Monday, April 14, 2008

Bad Week for Peak Oil

So last week, they found 10 billion barrels of oil in North Dakotan shale, up from the previously estimated 0.5 billion barrels. And today, they found 33 billion barrels off the coast of Brazil. Considering we (the US) isn't really looking to drill off Florida, or in the wastelands of Alaska, I imagine there are a lot more such finds waiting to be found if we ever really start getting serious about it.

I remember when the oil crisis of 1980 or so, and being very sad at the thought that though I was about to turn 16 and get my drivers license, I wasn't going to be able to drive much if at all, because we were running out of oil. And so it goes, as the Peak oilers and their allies tend to think we are running out of oil, and we are all going to have Hell to pay really soon. Luckily, it does not look like this will be in my lifetime, or that of my kids. I have enough to worry about. After all, in 1950, geologists estimated that the world had 600 billion barrels of oil, revised to 2,000 in the 1960's, 1,500 in 1970, 2,400 in 1994, and 3,000 billion barrels in 2000. Running out of oil no longer keeps me up at night.

Peak oilers remind me of my son's fears. One night, before my son was going to bed, he looked anxious, and I asked why. He said, "I'm afraid of sharks." Of course, in Minnesota, I'm personally more afraid of angry Moose or stray bobcats, but then again we do go to the neighborhood pool a lot in the summer, and God knows when those hungry beasts will get in there, being aquatic man eaters. I told him that if you poke them in the gills, they will release you, allowing you to get away with merely a flesh wound. Dolphins are known to go for shark gills, and so do sharks themselves when they fight. I am proud to state that, armed with this knowledge, sharks have not attempted to bite my son yet, knowing they would be in for a heap of hurt.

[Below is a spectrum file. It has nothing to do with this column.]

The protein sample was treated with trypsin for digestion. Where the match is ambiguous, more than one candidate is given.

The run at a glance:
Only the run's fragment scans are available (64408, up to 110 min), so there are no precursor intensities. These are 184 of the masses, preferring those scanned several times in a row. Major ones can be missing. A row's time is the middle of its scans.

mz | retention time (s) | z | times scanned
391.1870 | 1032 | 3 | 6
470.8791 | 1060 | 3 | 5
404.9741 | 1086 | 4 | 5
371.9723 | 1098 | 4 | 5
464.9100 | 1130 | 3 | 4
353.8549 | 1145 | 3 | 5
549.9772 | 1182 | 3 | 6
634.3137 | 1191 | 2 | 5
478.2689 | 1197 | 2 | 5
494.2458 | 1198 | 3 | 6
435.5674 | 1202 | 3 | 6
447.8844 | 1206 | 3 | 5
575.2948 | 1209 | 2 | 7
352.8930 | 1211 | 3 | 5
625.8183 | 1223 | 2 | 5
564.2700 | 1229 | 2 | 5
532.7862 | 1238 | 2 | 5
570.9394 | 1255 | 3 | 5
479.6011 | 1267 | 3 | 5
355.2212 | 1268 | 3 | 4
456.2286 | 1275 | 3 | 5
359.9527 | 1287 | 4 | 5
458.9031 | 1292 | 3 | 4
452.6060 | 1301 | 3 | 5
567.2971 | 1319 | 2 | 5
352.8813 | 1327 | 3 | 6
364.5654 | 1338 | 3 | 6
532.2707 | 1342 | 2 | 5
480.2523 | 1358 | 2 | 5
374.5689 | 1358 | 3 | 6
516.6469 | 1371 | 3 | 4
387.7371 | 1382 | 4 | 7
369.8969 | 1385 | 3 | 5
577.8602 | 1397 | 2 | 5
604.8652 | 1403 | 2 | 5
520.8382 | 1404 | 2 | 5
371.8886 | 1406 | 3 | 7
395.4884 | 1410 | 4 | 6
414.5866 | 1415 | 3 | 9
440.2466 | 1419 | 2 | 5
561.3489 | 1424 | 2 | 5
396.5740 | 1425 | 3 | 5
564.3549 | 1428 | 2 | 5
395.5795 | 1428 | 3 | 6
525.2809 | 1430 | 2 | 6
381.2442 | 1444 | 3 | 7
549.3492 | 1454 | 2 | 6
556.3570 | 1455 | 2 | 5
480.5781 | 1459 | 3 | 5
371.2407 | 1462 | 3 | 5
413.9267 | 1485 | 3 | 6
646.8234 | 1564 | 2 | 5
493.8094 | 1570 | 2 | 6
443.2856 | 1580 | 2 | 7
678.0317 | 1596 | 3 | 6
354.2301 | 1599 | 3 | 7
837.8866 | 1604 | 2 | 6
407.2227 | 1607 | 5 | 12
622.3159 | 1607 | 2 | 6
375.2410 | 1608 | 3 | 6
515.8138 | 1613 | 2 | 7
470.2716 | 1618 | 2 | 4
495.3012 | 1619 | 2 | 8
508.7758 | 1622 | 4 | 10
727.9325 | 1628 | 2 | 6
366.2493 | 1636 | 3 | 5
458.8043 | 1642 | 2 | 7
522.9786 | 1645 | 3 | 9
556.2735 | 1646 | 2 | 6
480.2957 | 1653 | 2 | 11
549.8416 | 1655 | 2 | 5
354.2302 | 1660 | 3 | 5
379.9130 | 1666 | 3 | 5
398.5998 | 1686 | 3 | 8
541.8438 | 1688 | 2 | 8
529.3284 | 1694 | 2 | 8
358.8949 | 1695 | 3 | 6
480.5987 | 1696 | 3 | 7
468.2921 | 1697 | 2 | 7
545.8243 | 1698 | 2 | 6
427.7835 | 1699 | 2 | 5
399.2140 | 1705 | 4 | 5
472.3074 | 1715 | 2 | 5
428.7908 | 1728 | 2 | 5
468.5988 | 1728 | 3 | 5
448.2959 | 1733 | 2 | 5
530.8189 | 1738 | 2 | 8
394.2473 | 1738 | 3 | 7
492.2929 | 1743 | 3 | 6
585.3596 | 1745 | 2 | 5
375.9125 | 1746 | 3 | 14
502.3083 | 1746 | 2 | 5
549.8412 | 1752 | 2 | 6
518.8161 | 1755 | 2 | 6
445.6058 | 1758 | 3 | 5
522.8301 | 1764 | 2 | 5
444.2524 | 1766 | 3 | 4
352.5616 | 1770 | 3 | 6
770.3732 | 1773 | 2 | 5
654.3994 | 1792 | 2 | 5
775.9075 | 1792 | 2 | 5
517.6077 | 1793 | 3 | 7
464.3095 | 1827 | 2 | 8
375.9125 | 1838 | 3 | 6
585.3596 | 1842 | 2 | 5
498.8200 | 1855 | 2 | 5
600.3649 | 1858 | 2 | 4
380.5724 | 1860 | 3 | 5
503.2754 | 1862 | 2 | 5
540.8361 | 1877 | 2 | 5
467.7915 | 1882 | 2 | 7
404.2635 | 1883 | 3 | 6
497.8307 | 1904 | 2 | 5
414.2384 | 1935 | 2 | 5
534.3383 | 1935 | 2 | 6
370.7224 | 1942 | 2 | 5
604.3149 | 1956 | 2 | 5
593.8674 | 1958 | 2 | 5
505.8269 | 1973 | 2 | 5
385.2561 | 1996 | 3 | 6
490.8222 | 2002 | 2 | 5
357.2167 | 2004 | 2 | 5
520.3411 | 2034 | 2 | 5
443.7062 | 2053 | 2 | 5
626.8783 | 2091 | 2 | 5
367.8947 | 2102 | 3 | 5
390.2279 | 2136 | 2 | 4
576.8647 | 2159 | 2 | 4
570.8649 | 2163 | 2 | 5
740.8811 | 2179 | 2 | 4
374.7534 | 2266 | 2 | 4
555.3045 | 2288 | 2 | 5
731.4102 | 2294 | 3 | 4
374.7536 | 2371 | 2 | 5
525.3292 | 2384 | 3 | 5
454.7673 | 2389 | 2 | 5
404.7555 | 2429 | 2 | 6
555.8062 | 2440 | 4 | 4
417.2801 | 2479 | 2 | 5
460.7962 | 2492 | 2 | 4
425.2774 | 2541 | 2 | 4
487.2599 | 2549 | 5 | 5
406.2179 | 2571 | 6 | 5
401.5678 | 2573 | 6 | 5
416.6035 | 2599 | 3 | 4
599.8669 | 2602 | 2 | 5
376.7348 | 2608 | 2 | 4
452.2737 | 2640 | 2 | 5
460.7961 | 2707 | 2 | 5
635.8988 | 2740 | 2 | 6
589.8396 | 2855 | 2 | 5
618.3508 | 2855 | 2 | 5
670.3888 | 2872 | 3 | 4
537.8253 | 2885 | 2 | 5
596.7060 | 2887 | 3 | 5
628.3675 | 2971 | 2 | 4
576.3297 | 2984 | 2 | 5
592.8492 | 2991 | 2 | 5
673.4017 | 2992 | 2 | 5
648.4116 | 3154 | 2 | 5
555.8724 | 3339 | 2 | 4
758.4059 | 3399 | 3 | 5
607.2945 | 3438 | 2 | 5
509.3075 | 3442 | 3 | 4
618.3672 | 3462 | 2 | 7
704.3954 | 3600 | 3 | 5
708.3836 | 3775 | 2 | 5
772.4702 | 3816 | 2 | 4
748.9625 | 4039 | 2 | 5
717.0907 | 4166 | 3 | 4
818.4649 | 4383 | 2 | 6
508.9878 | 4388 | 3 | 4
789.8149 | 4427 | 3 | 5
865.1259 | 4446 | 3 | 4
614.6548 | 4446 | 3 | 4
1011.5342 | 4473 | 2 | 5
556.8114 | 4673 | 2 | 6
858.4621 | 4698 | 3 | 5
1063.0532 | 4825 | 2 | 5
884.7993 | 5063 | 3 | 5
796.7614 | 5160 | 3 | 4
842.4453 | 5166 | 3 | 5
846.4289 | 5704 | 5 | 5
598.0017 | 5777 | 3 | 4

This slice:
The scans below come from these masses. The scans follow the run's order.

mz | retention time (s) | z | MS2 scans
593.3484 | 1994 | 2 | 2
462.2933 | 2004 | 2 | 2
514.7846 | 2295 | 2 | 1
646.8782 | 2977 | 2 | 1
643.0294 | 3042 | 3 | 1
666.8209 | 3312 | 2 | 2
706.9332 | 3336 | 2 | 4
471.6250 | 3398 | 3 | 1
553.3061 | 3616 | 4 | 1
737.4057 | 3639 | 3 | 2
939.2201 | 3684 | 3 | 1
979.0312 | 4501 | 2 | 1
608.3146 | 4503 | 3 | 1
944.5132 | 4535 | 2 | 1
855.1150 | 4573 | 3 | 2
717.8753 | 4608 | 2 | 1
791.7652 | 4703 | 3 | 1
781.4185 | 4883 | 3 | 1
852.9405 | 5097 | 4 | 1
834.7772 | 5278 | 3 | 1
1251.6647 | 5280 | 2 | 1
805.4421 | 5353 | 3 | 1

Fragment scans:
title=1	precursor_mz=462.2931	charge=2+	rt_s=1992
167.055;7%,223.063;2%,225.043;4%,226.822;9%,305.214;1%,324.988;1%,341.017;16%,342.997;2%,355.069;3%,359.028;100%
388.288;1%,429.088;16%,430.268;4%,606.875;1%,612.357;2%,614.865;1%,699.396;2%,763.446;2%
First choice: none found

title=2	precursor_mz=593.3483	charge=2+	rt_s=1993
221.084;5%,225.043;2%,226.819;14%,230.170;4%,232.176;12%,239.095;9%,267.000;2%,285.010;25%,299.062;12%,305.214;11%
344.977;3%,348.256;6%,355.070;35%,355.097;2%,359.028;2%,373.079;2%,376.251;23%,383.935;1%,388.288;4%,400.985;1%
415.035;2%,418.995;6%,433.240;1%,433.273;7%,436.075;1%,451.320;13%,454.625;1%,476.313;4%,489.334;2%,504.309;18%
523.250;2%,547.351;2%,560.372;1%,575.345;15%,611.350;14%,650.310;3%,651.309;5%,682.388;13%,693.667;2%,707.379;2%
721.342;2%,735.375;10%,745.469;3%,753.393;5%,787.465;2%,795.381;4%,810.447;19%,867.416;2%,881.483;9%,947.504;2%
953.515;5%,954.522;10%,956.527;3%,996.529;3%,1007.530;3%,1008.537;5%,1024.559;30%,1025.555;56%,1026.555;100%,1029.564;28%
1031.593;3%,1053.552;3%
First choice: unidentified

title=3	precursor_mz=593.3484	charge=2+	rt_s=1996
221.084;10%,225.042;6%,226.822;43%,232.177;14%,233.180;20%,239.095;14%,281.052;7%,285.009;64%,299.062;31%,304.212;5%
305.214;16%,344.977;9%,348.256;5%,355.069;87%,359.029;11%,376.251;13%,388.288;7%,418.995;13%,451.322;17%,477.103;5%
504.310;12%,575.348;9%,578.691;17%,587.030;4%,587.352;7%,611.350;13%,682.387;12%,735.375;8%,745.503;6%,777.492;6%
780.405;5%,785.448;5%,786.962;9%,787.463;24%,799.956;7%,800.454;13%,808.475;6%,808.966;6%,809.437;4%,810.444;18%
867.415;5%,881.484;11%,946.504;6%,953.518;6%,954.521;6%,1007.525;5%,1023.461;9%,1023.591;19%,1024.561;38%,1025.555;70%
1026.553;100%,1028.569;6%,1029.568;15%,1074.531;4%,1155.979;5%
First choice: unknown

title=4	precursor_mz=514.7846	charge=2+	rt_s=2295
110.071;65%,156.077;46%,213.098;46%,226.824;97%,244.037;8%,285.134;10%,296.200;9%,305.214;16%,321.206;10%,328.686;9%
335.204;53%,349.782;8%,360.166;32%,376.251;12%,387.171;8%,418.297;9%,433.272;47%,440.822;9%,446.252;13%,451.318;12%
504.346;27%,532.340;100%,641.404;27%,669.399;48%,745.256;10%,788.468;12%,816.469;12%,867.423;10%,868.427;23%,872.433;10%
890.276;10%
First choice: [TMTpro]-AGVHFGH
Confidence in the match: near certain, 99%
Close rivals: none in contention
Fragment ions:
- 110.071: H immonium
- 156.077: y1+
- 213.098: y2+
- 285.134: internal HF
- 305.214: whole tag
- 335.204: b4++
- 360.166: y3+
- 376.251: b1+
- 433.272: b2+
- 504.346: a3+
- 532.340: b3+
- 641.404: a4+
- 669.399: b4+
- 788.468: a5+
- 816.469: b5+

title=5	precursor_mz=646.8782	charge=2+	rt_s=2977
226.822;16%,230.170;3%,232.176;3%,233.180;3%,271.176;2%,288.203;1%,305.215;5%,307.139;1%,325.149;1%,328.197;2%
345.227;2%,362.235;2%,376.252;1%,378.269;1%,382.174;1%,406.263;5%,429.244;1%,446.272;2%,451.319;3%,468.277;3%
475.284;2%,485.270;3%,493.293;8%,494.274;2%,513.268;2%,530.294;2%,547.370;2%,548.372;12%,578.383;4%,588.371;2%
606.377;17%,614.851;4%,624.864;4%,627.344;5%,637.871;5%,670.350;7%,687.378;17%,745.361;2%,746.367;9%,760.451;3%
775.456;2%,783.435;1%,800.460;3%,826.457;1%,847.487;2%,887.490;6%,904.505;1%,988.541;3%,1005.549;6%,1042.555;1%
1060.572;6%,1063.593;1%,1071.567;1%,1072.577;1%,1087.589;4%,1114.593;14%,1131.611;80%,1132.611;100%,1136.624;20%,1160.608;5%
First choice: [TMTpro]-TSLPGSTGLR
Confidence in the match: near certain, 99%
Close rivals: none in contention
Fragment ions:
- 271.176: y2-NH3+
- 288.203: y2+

The key to peak oil, whether we are halfway through our global tank of gas, is the the biogenetic theory of oil, which is that cumulative decayed vegetation is the basis for our oil reserves. Now most Russians, unlike us in the West, believe oil was not formed from decaying vegetation, but rather through natural processes in the earth's crust and meteors that have nothing to do with bacteria and plants (abiogetic petroleum). Interesting debate. But did you know that there isn't a really good theory for why Earth has so much water? I doubt we'll resolve these issues anytime soon.

1 comment:

Anonymous said...

The debate about the origin of oil is not very interesting because everyone agrees we are removing it much faster than it's being created.

I feel like even if oil comes close to running out it won't be that big a deal, 97% of oil goes to making energy (which we can do other ways, clearly) and only 3% to making stuff (plastic). We can always make some quantity of hydrocarbons from e.g. plants.